Take the 2-minute tour ×
Stack Overflow is a question and answer site for professional and enthusiast programmers. It's 100% free, no registration required.

I have a big query on for tables and I want to optimize it.

The weird part is that when I get the execution plan without statistics it says something like 1.2M. however if I get statistics for one of the tables involved in the query, my cost lowers to 4k. But if I ask for statistics in the other tables the cost grows to 50k, so I am not sure what's happening.

Can anyone explain a reason why giving more statistics actually increases query cost?

share|improve this question
    
When asking about optimizer, the version is VERY important. What version are you asking about? –  ik_zelf May 4 '11 at 6:42
    
mmmm not shure, i use oracle 10g –  fernandohur May 4 '11 at 14:21
    
How exactly are you gathering the stats? List statements literally. –  ik_zelf May 4 '11 at 14:59
    
I use sqldeveloper so i right click on the table, select statistics=> gather statistics for 100% . and to erase the statistics I use dbms_stats.delete_schema_stats –  fernandohur May 4 '11 at 21:07

2 Answers 2

up vote 5 down vote accepted

The Cost Based Optimiser uses as much information as you can give it in order to calculate the cost of a plan. If you update (i.e. change) the statistics it uses, then obviously that will change the calculated cost of the plan.

It's not actually the gathering of stats that causes the cost to grow - it's how those stats have changed (whether up or down) that causes the calculated cost to change.

In the absence of statistics, Oracle may use heuristics, guesswork or a quick sample of the data (depending on the settings in your instance).

Generally, the better (more accurate or representative) the statistics, the more accurate the cost calculation.

share|improve this answer
    
okey, three thingsi understand what your saying, but i think my problem is a bit different. The thing is that im just trying to optimize a query (that runs really, really slow) so I gather the statistics for my schema –  fernandohur May 4 '11 at 2:19
    
@pictureyournews - yes, and your point is? The COST in an Explain Plan is the Optimizer's guess at the expense of executing a query; its guess gets more accurate with fresher statistics. The important thing is: does your query run quicker now you've gathered statistics on the selected tables? –  APC May 4 '11 at 3:00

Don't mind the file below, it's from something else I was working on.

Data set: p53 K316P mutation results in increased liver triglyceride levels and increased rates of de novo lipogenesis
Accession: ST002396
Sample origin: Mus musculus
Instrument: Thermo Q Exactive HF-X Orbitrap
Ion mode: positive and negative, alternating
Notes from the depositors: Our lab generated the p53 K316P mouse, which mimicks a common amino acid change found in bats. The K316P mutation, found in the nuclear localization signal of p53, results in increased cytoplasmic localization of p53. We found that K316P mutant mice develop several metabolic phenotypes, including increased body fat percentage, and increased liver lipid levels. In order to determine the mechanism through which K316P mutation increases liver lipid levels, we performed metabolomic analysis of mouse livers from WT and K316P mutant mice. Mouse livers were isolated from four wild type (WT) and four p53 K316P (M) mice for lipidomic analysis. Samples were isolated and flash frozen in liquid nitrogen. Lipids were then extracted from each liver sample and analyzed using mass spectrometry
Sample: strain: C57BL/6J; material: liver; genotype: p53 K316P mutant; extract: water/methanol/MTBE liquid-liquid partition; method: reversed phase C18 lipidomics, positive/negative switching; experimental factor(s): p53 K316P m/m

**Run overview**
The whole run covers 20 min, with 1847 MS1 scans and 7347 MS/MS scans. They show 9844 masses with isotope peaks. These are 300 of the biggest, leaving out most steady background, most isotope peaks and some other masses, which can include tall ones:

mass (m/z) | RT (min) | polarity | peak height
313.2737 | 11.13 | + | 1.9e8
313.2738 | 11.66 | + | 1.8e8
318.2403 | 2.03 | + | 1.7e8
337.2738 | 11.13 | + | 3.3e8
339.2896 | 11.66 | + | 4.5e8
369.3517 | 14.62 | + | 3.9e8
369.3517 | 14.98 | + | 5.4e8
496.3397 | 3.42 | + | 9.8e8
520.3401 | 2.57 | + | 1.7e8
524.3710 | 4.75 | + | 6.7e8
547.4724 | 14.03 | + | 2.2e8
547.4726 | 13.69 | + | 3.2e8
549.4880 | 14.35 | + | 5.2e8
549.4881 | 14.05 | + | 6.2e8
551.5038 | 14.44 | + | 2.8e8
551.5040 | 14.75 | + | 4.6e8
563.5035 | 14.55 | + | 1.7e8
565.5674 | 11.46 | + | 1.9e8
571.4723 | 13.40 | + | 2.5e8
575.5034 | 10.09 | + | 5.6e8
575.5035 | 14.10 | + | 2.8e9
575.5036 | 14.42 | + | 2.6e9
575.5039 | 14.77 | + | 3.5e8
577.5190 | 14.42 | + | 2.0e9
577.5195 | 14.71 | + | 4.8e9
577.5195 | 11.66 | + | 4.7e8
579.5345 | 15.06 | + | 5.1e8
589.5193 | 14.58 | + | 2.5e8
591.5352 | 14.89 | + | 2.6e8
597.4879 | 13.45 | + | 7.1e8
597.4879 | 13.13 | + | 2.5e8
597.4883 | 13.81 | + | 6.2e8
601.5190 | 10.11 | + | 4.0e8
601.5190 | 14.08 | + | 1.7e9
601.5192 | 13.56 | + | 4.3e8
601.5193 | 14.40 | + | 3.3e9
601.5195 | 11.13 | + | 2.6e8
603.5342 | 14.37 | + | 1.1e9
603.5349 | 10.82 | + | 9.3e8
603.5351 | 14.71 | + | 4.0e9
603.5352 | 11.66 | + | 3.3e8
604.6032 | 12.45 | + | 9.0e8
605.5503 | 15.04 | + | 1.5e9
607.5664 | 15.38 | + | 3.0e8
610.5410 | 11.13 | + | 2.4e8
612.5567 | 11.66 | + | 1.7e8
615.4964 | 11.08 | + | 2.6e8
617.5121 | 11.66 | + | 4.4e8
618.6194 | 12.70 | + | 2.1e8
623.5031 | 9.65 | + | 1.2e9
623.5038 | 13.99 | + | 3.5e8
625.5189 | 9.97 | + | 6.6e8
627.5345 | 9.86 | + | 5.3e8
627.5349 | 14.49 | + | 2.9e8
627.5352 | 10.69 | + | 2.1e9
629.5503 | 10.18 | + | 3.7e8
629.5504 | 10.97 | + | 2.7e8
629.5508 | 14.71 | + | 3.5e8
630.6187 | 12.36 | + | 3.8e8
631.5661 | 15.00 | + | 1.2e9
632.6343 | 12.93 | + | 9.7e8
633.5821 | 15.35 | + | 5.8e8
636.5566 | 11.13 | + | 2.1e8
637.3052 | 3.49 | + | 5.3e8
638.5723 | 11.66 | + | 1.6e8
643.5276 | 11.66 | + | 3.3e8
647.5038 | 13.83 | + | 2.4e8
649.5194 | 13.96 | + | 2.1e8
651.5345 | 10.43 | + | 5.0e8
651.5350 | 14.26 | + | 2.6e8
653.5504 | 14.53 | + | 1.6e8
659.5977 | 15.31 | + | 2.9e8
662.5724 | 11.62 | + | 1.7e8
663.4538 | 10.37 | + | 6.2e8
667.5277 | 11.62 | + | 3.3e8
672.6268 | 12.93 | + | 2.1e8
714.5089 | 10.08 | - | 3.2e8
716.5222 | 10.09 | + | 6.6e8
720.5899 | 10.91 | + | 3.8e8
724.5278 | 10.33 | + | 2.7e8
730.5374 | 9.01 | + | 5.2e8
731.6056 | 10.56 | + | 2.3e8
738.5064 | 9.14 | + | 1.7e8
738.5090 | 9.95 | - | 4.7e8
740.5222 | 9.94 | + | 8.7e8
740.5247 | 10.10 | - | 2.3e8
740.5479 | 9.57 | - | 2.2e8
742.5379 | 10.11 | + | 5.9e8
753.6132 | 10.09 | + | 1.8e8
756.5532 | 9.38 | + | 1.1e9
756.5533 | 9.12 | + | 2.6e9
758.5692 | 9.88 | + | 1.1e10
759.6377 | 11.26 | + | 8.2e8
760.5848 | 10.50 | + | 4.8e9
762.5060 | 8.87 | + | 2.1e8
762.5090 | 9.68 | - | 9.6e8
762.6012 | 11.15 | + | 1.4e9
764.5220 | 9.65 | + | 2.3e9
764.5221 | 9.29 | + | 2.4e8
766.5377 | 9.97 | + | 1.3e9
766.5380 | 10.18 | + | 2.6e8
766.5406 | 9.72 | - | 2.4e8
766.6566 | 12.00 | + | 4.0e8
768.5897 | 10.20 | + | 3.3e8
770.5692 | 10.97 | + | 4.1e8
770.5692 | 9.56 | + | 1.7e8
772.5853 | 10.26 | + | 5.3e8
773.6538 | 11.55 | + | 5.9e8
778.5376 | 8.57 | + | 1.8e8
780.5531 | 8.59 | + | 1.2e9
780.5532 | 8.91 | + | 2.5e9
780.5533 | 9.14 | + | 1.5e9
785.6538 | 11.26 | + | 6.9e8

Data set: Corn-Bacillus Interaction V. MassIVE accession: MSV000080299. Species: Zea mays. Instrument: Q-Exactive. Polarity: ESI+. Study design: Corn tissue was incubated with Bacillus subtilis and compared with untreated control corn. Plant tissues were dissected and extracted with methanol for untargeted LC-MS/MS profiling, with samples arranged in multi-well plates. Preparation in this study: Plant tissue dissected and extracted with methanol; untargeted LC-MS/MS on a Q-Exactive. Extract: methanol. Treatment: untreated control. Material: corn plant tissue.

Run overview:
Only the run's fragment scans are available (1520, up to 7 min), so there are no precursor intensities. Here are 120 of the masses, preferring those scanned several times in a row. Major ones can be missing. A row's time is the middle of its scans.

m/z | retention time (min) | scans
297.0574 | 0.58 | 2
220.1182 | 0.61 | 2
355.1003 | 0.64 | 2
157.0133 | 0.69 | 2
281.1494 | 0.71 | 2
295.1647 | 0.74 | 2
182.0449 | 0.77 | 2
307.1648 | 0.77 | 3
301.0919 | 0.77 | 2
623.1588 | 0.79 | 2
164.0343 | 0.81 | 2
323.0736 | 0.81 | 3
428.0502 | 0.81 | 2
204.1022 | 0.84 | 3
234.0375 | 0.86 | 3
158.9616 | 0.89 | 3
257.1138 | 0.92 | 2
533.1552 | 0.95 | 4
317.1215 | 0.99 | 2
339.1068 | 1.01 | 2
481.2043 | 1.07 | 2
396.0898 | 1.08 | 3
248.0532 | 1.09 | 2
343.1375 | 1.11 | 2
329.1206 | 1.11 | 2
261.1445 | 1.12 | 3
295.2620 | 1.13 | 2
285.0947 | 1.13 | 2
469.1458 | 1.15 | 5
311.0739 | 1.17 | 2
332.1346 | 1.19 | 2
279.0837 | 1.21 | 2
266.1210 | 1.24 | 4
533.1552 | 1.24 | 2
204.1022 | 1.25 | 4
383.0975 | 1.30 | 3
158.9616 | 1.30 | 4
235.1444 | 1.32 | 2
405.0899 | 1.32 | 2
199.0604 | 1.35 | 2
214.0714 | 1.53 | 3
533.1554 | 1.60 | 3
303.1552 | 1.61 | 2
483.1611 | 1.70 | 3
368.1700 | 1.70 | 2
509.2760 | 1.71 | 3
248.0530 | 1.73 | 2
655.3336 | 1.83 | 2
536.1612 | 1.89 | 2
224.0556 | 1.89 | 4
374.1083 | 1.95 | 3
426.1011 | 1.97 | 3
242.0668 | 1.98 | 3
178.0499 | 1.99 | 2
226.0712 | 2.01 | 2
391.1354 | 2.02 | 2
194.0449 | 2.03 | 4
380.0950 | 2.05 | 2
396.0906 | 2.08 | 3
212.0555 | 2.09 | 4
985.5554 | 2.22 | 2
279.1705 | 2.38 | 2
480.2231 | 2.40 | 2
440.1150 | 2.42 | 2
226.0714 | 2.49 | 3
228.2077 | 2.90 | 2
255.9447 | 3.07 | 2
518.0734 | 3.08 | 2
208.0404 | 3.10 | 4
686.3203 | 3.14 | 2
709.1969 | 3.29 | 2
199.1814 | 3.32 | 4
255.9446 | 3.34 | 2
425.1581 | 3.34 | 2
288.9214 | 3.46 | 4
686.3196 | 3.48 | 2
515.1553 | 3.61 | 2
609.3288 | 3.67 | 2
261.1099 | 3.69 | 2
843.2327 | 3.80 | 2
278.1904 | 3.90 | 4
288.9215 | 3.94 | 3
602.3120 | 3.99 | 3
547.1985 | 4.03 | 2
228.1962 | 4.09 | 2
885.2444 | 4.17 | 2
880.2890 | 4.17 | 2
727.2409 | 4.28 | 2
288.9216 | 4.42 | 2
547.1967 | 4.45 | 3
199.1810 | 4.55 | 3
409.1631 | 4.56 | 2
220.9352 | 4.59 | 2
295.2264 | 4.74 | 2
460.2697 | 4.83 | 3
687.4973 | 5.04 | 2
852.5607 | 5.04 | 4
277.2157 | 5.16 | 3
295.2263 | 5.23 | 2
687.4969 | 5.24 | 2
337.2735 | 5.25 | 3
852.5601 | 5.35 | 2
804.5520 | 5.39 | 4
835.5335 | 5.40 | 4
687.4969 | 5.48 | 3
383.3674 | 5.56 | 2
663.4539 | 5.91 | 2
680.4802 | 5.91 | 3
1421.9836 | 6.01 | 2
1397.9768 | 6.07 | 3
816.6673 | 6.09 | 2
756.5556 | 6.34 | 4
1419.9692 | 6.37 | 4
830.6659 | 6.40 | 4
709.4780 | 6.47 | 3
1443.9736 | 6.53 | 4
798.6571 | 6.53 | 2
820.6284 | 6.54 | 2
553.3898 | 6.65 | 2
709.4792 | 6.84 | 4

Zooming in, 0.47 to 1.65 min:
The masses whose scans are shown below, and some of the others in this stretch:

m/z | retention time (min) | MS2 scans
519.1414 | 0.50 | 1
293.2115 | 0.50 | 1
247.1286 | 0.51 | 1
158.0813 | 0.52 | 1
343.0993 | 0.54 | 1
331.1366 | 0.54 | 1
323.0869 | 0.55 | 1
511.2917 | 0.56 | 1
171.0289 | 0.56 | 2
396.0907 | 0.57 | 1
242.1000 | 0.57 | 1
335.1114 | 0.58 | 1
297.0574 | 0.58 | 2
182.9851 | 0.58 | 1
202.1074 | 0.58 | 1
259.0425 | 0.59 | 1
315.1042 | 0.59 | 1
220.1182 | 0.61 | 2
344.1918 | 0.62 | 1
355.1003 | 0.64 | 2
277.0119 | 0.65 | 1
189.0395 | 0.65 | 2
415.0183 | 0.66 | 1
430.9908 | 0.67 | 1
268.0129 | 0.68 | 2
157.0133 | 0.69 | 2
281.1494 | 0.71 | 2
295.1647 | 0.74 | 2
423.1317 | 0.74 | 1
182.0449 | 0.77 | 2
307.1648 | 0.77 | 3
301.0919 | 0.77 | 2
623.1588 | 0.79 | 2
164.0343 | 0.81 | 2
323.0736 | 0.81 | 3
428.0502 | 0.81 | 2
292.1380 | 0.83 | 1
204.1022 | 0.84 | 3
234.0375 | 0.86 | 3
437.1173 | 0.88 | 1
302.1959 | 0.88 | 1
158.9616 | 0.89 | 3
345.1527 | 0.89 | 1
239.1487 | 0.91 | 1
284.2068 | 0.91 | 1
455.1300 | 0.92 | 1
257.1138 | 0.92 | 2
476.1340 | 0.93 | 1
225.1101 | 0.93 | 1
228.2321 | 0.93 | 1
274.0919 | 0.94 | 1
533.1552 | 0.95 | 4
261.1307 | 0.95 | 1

no, thats the problem. This is what happens: First, I delete all statistics and ask for the cost, it is aprox 1.2M, then I generate statistics for one table, the cost lowers to 4k, then I gather statistics for another table and the cost goes up to 7.5k, so im not shure whats happening. My question is, why does the cost increase when I get more statistics? –  fernandohur May 4 '11 at 4:08
    
(Maby im not being clear on this, but the statistics are fresh because Im just testing for ways to optimize the query and no one is updating or inserting on the tables.... im sorry if I haven't been clear) –  fernandohur May 4 '11 at 4:17
    
@pictureyournews: don't muck around with varying stats in order to try to optimize a query. Get the stats as good as possible, then look at your query. See if the query returns the number of records that the CBO thought it would. –  Jeffrey Kemp May 4 '11 at 5:20

The cost based optimizer has it's challenges. There are rounding errors that can have quite an impact on decisions that it makes. This is one of the reasons that SQL Plan Stability, introduced in 11g is so nice. Forget about 10g, if you can, or prepare for long debugging sessions.

At the first use, a plan is generated based on the current statistics and executed. If SQL is repeated, the SQL and the plan are stored in a baseline. In the maintenance window, the most expensive plans are re evaluated and in many cases, a better plan can be provided. This is possible because at runtime, the optimizer is limited in the time it is given to search for a plan. In the maintenance window, a lot more time can be spent to find the best plan.

In 11g the peeking is also fixed and a single SQL can now have multiple plans, based on the values of the bind variables. The query cost is based on many factors, where IO is a very important factor. How are your tables filled and where are the high water marks located? A table that is filled and emptied constantly can have it's high watermark far away....

There are lots of bugs in the optimizer, lots of options, controlled by hidden parameters. You could try to use them to tweek the behaviour. Upgrading to 11g might be a lot smarter as it solves lots of performance problems for many applications.

share|improve this answer

Your Answer

 
discard

By posting your answer, you agree to the privacy policy and terms of service.

Not the answer you're looking for? Browse other questions tagged or ask your own question.